performance wearing groin protector jockstrap with recycled plastic milk bottle, clear drinking straw, bubble solution, glass vase and marble plant toppers accompanied by a mixed media sculpture of plastic milk bottle and paper cutouts, 2 hours. 

performed at GROW Tottenham, London, United Kingdom for Interested?, curated by Jakob Buraczewski and Anna Kolosova, 2018.

performed for the second time at Theatre Academy, Helsinki, Finland for LAPSody, curated by Live Art and Performance Studies, 2019.

photo documentation by Julius Töyrylä and Nerisa Del Carmen Guevara.
video documentation by Anton Verho.

translated into Could play no more (study of Hyacinth), pencil drawing, photographs and clear tapes on paper, 25x40cm, series of 7, 2019.

One foot partially submerged in cold water, tip-toeing on top of a mountain of cylindrical marbles within a glass vase. His other foot on the ground, struggling to keep his fulcrum upright. He is almost nude- not naked, covered only in white jock strap, a suggestion of his involvement in sports, further reflected by the durational piece that utilizes on perseverance and stamina. Despite so, he is also an infant in diaper or an adolescent facing sexual awakening.
In his hand is a familiar plastic milk bottle, filled with bubble liquid and slowly he blows into a clear straw, resulting in hyacinth-shaped bubbles sprouting from his mouth, phallic foam unfamiliar object growing from his jaw. The bubble accumulates throughout the performance, leaving a residue of an energetic action performed repeatedly.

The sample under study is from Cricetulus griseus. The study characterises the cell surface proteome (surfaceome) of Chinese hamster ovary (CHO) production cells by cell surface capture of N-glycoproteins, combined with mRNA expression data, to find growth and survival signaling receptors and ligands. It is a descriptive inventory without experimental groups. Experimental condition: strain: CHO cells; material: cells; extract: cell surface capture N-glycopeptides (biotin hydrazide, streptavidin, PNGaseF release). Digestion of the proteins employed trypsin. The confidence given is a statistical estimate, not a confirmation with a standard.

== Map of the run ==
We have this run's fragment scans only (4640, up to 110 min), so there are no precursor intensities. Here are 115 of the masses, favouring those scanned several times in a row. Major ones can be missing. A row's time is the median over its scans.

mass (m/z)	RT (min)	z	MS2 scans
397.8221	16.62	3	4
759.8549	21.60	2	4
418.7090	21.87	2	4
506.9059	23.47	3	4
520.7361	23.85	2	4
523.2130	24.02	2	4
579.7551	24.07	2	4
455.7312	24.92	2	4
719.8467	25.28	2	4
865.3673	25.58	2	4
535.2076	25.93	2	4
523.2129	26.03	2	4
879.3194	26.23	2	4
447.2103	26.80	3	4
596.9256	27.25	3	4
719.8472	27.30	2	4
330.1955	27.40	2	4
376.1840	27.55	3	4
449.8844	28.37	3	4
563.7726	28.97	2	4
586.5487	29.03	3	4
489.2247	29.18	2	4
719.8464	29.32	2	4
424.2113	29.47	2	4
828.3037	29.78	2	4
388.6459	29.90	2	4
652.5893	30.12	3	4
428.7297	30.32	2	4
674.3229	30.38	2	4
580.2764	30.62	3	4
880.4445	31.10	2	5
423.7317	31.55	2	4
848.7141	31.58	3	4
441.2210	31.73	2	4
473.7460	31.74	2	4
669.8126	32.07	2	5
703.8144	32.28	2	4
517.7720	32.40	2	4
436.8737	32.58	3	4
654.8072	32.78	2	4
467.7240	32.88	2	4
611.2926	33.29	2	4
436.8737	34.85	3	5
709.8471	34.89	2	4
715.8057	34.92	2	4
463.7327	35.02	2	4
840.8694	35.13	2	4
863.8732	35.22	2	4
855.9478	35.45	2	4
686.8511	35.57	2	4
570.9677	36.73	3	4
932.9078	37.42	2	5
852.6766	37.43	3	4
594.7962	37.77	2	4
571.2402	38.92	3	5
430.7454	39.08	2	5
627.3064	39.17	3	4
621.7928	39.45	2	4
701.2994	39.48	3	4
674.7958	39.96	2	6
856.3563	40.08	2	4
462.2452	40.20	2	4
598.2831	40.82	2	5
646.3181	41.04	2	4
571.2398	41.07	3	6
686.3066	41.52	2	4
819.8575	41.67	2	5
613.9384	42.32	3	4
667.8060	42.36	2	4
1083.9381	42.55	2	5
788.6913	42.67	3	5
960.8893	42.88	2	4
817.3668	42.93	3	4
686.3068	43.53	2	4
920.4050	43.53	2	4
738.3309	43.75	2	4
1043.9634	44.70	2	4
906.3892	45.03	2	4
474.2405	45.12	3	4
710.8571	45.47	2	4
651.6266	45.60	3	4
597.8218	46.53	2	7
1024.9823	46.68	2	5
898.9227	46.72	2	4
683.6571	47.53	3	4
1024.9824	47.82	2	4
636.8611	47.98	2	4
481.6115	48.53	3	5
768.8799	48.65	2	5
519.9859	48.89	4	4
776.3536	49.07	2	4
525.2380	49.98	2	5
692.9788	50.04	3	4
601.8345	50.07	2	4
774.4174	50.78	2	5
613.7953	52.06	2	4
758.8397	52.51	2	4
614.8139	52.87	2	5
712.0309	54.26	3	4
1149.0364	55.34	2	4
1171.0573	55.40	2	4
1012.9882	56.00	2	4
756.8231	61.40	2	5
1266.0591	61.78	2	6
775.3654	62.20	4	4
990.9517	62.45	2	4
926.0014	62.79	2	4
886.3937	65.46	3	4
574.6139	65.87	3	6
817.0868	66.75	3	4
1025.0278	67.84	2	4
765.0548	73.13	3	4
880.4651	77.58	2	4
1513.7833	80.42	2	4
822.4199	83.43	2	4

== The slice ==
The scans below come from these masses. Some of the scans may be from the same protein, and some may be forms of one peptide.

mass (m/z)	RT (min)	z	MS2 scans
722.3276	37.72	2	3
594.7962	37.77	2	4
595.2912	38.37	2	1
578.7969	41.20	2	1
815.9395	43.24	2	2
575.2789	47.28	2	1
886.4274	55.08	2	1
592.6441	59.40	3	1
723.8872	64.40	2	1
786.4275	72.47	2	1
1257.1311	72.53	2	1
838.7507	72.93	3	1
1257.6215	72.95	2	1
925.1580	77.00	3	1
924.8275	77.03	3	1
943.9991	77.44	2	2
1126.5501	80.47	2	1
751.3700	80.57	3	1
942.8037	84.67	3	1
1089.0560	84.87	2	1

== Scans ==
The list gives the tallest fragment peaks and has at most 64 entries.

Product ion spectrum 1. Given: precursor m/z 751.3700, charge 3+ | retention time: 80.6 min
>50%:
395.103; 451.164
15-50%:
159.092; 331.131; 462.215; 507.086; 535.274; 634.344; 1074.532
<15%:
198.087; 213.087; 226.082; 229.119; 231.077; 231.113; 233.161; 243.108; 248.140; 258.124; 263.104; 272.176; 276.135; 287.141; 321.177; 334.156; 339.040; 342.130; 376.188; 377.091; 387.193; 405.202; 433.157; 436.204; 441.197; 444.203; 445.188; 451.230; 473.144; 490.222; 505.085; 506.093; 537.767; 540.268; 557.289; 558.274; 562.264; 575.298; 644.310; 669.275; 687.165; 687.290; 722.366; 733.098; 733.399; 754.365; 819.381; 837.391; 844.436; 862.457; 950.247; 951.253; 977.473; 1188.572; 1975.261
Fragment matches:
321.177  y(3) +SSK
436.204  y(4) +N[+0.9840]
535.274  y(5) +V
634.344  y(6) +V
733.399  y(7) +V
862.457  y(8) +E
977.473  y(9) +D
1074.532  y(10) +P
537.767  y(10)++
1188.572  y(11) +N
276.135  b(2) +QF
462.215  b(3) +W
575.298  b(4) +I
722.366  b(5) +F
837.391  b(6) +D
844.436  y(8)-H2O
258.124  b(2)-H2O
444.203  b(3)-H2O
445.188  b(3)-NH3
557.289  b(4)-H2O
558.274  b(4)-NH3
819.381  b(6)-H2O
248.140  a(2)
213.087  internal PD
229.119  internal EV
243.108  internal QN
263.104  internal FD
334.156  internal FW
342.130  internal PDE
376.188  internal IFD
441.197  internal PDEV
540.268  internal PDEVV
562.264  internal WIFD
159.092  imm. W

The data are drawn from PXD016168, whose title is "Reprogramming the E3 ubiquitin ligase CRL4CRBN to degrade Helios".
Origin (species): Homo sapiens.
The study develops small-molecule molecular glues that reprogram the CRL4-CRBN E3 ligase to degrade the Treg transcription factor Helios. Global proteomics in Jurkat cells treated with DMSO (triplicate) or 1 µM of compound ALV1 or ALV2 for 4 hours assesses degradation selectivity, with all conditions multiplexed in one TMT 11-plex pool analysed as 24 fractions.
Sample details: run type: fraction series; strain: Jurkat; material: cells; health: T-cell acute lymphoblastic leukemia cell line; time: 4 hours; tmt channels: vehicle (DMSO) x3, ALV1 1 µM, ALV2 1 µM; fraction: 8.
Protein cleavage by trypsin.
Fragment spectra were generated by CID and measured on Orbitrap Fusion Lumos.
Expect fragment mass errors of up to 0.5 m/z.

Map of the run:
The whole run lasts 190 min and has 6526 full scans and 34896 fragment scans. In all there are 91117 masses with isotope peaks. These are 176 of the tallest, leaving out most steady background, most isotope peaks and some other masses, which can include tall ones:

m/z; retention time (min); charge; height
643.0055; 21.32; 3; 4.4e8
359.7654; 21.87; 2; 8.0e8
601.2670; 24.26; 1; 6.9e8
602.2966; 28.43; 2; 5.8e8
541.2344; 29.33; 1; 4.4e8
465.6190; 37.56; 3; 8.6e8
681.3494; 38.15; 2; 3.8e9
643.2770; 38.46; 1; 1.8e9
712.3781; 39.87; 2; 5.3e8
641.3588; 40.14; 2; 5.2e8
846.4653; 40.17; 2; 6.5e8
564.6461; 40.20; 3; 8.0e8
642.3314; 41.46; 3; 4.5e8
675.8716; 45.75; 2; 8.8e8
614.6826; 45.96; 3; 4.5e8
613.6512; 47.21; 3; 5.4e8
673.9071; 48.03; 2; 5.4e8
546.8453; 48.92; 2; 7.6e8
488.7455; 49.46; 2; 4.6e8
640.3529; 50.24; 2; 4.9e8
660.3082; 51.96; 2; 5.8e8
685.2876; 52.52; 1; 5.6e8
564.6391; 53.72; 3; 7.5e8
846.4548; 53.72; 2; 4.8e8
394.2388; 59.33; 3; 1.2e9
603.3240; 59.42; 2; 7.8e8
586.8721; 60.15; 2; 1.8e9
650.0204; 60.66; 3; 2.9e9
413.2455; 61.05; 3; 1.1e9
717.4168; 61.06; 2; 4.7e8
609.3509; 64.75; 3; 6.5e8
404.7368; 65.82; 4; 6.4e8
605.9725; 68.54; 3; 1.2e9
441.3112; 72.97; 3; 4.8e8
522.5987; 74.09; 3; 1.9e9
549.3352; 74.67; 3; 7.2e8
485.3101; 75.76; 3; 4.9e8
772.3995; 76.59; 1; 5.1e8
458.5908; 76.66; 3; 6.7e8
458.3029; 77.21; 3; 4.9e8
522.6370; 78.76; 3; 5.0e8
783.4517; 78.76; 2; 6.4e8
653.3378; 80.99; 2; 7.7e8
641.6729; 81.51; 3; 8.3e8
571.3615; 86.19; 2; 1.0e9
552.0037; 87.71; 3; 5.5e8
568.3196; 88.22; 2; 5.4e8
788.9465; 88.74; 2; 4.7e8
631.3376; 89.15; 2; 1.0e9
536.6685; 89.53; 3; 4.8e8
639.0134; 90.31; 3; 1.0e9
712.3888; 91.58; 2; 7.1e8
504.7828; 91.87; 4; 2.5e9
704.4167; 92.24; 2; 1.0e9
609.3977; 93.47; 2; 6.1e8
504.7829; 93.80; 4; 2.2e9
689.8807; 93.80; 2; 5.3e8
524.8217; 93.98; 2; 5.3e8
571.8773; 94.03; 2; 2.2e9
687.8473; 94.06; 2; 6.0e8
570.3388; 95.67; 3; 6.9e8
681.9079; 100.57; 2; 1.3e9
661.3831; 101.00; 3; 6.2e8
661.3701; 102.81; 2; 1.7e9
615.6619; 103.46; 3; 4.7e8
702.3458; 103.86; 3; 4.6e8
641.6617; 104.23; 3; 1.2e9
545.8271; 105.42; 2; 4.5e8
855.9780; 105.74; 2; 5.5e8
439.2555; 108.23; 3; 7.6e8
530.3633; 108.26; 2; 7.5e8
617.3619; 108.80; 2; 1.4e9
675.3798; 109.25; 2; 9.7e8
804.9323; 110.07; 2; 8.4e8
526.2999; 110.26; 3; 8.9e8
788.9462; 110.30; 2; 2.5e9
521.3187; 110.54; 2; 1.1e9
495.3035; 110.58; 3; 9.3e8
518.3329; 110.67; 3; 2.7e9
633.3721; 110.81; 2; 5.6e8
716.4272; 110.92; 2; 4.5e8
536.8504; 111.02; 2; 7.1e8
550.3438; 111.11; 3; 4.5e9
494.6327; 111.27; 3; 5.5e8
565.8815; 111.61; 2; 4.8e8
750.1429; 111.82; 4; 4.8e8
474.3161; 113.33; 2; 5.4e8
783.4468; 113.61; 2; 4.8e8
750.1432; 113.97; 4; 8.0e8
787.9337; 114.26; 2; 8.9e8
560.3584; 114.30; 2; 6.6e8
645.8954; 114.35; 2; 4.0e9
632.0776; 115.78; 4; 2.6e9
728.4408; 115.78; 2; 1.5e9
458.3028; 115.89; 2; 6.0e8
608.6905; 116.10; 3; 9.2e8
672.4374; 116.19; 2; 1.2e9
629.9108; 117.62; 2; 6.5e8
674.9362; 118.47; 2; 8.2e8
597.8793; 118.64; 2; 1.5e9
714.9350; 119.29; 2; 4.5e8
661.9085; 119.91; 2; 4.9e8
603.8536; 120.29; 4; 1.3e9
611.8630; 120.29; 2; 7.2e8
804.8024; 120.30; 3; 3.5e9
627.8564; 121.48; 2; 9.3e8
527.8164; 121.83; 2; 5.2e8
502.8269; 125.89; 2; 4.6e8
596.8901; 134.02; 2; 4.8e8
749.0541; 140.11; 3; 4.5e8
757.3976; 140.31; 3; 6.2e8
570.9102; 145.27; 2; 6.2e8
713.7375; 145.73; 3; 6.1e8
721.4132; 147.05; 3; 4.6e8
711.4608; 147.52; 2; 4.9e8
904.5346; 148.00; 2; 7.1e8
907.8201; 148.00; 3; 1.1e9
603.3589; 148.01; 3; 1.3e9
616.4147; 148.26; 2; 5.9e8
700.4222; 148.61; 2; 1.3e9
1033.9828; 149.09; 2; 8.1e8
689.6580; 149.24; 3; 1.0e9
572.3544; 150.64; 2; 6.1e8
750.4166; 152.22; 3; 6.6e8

The body is relatively passive, almost like a living sculpture, moving very subtly and staring blankly yet intensely like a Renaissance statue. His posture is unhurried and involved pauses, in the attempt to create dynamic images of the masculine. 
His presence is almost suggesting birth. Yet accompanying him is an identical bottle lying idly on the floor, its cap is barely hanging and a paper collage sipping through its torn side. Like a bleeding head frozen in time, both elements silently weave a narrative that hints towards the Greek mythology of the hyacinth flower. 
Forcing Hyacinth also borrows the narrative of the botany process of forcing hyacinth bulbs to flower. Hence within social context, it is a commentary towards the pressure, self-inflicted or otherwise, of growing up.